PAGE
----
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"What the Butler Saw entered British popular culture after the 1886 divorce case of Lord Colin Campbell and Gertrude Elizabeth Blood. The trial hinged on whether their butler could have seen Lady Campbell in flagrante delicto with Captain Shaw of the Metropolitan Fire Brigade, through the keyhole of their dining room at 79 Cadogan Place, London. The phrase became a euphemism for sex, particularly in the context of a peep show, and was used as the title for a number of films and other entertainments."--Sholem Stein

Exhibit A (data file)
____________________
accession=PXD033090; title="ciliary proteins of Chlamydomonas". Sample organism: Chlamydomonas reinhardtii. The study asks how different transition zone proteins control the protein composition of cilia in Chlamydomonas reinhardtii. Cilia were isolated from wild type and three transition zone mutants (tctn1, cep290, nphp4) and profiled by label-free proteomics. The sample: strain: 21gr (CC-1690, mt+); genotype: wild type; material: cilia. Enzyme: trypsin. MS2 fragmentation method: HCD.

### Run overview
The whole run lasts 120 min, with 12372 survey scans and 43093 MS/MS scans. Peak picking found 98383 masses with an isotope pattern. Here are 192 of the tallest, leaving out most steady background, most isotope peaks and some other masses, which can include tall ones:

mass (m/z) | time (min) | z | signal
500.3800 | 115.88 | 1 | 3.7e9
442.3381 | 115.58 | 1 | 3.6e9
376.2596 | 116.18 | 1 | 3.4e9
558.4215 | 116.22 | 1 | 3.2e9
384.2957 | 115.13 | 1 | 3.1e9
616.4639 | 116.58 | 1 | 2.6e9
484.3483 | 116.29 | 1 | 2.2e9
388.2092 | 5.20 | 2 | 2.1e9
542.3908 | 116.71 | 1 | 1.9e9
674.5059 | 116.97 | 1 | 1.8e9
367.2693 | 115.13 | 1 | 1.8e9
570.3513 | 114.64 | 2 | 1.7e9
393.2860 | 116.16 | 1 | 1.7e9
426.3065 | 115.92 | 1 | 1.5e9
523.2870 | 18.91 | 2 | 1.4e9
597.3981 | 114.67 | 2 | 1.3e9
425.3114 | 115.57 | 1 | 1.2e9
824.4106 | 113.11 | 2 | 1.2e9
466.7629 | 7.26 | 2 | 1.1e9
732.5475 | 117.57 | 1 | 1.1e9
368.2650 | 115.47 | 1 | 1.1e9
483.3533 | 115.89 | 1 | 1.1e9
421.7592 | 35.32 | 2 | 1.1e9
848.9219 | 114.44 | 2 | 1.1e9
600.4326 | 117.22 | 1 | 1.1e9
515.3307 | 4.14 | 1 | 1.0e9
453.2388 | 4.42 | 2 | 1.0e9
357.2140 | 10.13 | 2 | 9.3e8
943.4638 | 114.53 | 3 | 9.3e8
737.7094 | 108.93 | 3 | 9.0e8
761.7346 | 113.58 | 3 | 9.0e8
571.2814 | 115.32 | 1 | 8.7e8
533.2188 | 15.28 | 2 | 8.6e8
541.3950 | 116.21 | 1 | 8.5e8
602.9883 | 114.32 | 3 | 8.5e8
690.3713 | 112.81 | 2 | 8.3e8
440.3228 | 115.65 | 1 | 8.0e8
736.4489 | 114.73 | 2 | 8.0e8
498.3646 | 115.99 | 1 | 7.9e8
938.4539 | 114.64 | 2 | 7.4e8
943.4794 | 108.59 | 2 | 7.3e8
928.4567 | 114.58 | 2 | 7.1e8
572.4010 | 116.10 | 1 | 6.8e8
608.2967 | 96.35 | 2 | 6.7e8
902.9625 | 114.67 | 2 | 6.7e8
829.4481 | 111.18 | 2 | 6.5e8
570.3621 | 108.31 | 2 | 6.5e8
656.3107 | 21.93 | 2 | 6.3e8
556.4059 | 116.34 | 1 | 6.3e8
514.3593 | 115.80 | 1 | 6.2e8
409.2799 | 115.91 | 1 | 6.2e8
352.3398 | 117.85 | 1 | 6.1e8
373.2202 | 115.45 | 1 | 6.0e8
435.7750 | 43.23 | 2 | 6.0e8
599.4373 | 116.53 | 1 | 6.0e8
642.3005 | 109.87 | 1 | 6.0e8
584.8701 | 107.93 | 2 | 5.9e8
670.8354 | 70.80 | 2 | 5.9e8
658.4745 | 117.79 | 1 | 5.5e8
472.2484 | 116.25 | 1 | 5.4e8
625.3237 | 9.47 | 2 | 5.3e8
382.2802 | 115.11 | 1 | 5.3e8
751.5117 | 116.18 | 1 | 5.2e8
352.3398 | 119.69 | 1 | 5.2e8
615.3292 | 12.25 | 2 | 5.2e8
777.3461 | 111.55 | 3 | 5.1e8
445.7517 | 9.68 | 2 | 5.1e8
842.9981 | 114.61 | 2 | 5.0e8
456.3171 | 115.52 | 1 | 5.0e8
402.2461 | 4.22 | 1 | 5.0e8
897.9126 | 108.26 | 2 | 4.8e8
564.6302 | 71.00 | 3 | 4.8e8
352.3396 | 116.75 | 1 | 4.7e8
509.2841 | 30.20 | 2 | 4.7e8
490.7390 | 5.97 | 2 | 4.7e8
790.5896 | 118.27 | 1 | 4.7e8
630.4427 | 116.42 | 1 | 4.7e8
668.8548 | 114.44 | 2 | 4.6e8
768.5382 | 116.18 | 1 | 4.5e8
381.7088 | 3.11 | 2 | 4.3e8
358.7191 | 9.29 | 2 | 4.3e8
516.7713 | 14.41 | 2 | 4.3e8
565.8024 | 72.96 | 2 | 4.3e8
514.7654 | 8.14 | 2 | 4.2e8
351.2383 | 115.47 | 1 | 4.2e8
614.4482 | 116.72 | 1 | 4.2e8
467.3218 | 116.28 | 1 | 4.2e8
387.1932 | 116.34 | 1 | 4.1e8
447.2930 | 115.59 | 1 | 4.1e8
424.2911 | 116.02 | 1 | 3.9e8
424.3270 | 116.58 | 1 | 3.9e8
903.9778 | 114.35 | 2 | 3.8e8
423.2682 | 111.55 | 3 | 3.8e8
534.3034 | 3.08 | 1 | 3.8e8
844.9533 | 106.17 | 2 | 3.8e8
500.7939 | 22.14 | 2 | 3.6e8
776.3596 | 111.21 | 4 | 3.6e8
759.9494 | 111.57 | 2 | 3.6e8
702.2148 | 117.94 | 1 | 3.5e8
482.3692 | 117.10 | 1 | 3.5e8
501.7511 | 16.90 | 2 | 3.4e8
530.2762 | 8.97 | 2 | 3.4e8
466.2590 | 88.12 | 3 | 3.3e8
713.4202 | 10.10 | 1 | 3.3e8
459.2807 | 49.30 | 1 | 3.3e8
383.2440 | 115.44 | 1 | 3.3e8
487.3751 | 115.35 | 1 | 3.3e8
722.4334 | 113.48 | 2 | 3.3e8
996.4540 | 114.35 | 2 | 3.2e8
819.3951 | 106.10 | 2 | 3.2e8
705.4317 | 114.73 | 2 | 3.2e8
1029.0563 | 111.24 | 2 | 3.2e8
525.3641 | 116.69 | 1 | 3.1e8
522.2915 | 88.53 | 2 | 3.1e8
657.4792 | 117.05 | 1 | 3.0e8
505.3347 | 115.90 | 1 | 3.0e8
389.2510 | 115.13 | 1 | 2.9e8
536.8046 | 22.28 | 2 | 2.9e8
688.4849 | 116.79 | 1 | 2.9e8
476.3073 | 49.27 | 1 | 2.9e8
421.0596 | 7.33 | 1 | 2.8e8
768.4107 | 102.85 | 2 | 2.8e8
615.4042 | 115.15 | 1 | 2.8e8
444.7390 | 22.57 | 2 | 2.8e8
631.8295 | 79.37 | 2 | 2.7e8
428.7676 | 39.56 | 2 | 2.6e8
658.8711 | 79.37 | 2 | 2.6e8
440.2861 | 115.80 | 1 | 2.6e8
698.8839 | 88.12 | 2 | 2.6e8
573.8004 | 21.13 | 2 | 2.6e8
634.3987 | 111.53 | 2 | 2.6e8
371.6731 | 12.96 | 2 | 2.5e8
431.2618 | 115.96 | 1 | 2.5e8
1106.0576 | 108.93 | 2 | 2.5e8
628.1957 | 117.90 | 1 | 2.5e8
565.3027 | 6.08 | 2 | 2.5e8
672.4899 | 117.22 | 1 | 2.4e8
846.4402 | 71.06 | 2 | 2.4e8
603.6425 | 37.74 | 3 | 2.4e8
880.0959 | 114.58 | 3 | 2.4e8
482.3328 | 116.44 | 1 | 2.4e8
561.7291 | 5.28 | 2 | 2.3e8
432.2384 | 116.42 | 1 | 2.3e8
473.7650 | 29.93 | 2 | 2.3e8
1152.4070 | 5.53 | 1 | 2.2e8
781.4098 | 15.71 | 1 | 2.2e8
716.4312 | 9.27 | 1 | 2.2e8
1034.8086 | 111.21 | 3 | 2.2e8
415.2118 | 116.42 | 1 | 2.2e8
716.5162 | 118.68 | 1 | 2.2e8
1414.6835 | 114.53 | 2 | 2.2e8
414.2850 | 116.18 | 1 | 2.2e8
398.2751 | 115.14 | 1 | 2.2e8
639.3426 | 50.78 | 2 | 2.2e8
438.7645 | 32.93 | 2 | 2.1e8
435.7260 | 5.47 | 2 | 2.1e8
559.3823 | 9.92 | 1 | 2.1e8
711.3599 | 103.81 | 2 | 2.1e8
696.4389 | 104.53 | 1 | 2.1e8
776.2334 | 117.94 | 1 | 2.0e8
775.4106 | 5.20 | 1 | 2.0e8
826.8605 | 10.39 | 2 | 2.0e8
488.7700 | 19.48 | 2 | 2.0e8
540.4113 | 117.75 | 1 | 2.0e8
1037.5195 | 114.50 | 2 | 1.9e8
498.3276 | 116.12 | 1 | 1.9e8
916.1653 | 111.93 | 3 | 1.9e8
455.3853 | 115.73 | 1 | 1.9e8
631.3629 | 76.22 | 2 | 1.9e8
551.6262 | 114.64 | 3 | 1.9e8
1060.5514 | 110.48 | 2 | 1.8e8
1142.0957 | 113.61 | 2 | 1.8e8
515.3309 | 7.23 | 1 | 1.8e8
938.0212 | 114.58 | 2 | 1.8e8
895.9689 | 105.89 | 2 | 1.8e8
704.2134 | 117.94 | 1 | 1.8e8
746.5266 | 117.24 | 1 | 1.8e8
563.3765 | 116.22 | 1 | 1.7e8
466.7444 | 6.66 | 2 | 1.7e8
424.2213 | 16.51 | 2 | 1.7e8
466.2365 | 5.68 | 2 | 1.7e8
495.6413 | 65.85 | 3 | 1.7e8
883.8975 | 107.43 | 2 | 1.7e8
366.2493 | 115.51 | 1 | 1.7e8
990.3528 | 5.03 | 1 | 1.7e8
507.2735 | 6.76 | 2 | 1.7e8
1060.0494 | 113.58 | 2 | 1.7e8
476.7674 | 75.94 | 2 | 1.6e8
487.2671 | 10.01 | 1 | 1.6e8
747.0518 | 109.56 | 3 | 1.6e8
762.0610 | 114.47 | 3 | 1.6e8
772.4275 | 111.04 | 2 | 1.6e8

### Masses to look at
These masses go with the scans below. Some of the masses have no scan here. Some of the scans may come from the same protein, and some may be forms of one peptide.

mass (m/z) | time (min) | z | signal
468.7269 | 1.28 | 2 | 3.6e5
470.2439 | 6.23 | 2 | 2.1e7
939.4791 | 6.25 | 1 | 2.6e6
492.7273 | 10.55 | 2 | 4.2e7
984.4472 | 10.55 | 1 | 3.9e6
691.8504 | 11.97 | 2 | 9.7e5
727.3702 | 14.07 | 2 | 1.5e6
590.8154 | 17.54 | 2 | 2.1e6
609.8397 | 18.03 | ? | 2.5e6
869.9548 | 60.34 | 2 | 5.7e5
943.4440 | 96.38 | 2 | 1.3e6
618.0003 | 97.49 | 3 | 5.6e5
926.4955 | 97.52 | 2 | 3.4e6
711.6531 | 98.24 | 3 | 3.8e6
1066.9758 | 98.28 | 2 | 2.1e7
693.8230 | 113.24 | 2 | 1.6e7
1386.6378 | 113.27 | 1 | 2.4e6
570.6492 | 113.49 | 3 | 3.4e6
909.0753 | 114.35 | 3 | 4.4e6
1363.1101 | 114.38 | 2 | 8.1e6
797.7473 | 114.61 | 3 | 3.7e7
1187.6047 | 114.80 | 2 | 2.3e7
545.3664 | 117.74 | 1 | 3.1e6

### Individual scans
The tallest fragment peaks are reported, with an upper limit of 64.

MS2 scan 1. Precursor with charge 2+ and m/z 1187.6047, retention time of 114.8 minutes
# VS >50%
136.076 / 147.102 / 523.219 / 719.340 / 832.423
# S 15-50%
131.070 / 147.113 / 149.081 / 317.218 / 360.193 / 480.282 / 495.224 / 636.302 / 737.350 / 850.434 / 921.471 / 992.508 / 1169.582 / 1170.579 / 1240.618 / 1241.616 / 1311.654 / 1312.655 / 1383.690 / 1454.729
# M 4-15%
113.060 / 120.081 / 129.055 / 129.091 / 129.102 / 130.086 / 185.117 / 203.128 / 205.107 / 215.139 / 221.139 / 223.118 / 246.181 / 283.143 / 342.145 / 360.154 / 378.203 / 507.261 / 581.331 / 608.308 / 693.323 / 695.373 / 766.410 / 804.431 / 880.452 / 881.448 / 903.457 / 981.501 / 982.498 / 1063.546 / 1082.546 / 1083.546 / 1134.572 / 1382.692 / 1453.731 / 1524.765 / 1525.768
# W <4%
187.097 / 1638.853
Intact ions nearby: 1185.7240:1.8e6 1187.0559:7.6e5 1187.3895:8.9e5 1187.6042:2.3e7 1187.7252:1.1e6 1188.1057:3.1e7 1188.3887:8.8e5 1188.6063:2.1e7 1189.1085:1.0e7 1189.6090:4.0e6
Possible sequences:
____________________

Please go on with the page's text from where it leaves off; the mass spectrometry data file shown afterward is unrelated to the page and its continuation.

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A butler is a senior servant in a large household. In the great houses of the past, the household was sometimes divided into departments with the butler in charge of the dining room, wine cellar, and pantries. Some also have charge of the entire parlour floor, and housekeepers caring for the entire house and its appearance. Housekeepers are occasionally portrayed in literature as being the most senior staff member and as even making recommendations for the hiring of the butler.

Unless indicated otherwise, the text in this article is either based on Wikipedia article "Butler" or another language Wikipedia page thereof used under the terms of the GNU Free Documentation License; or on research by Jahsonic and friends. See Art and Popular Culture's copyright notice.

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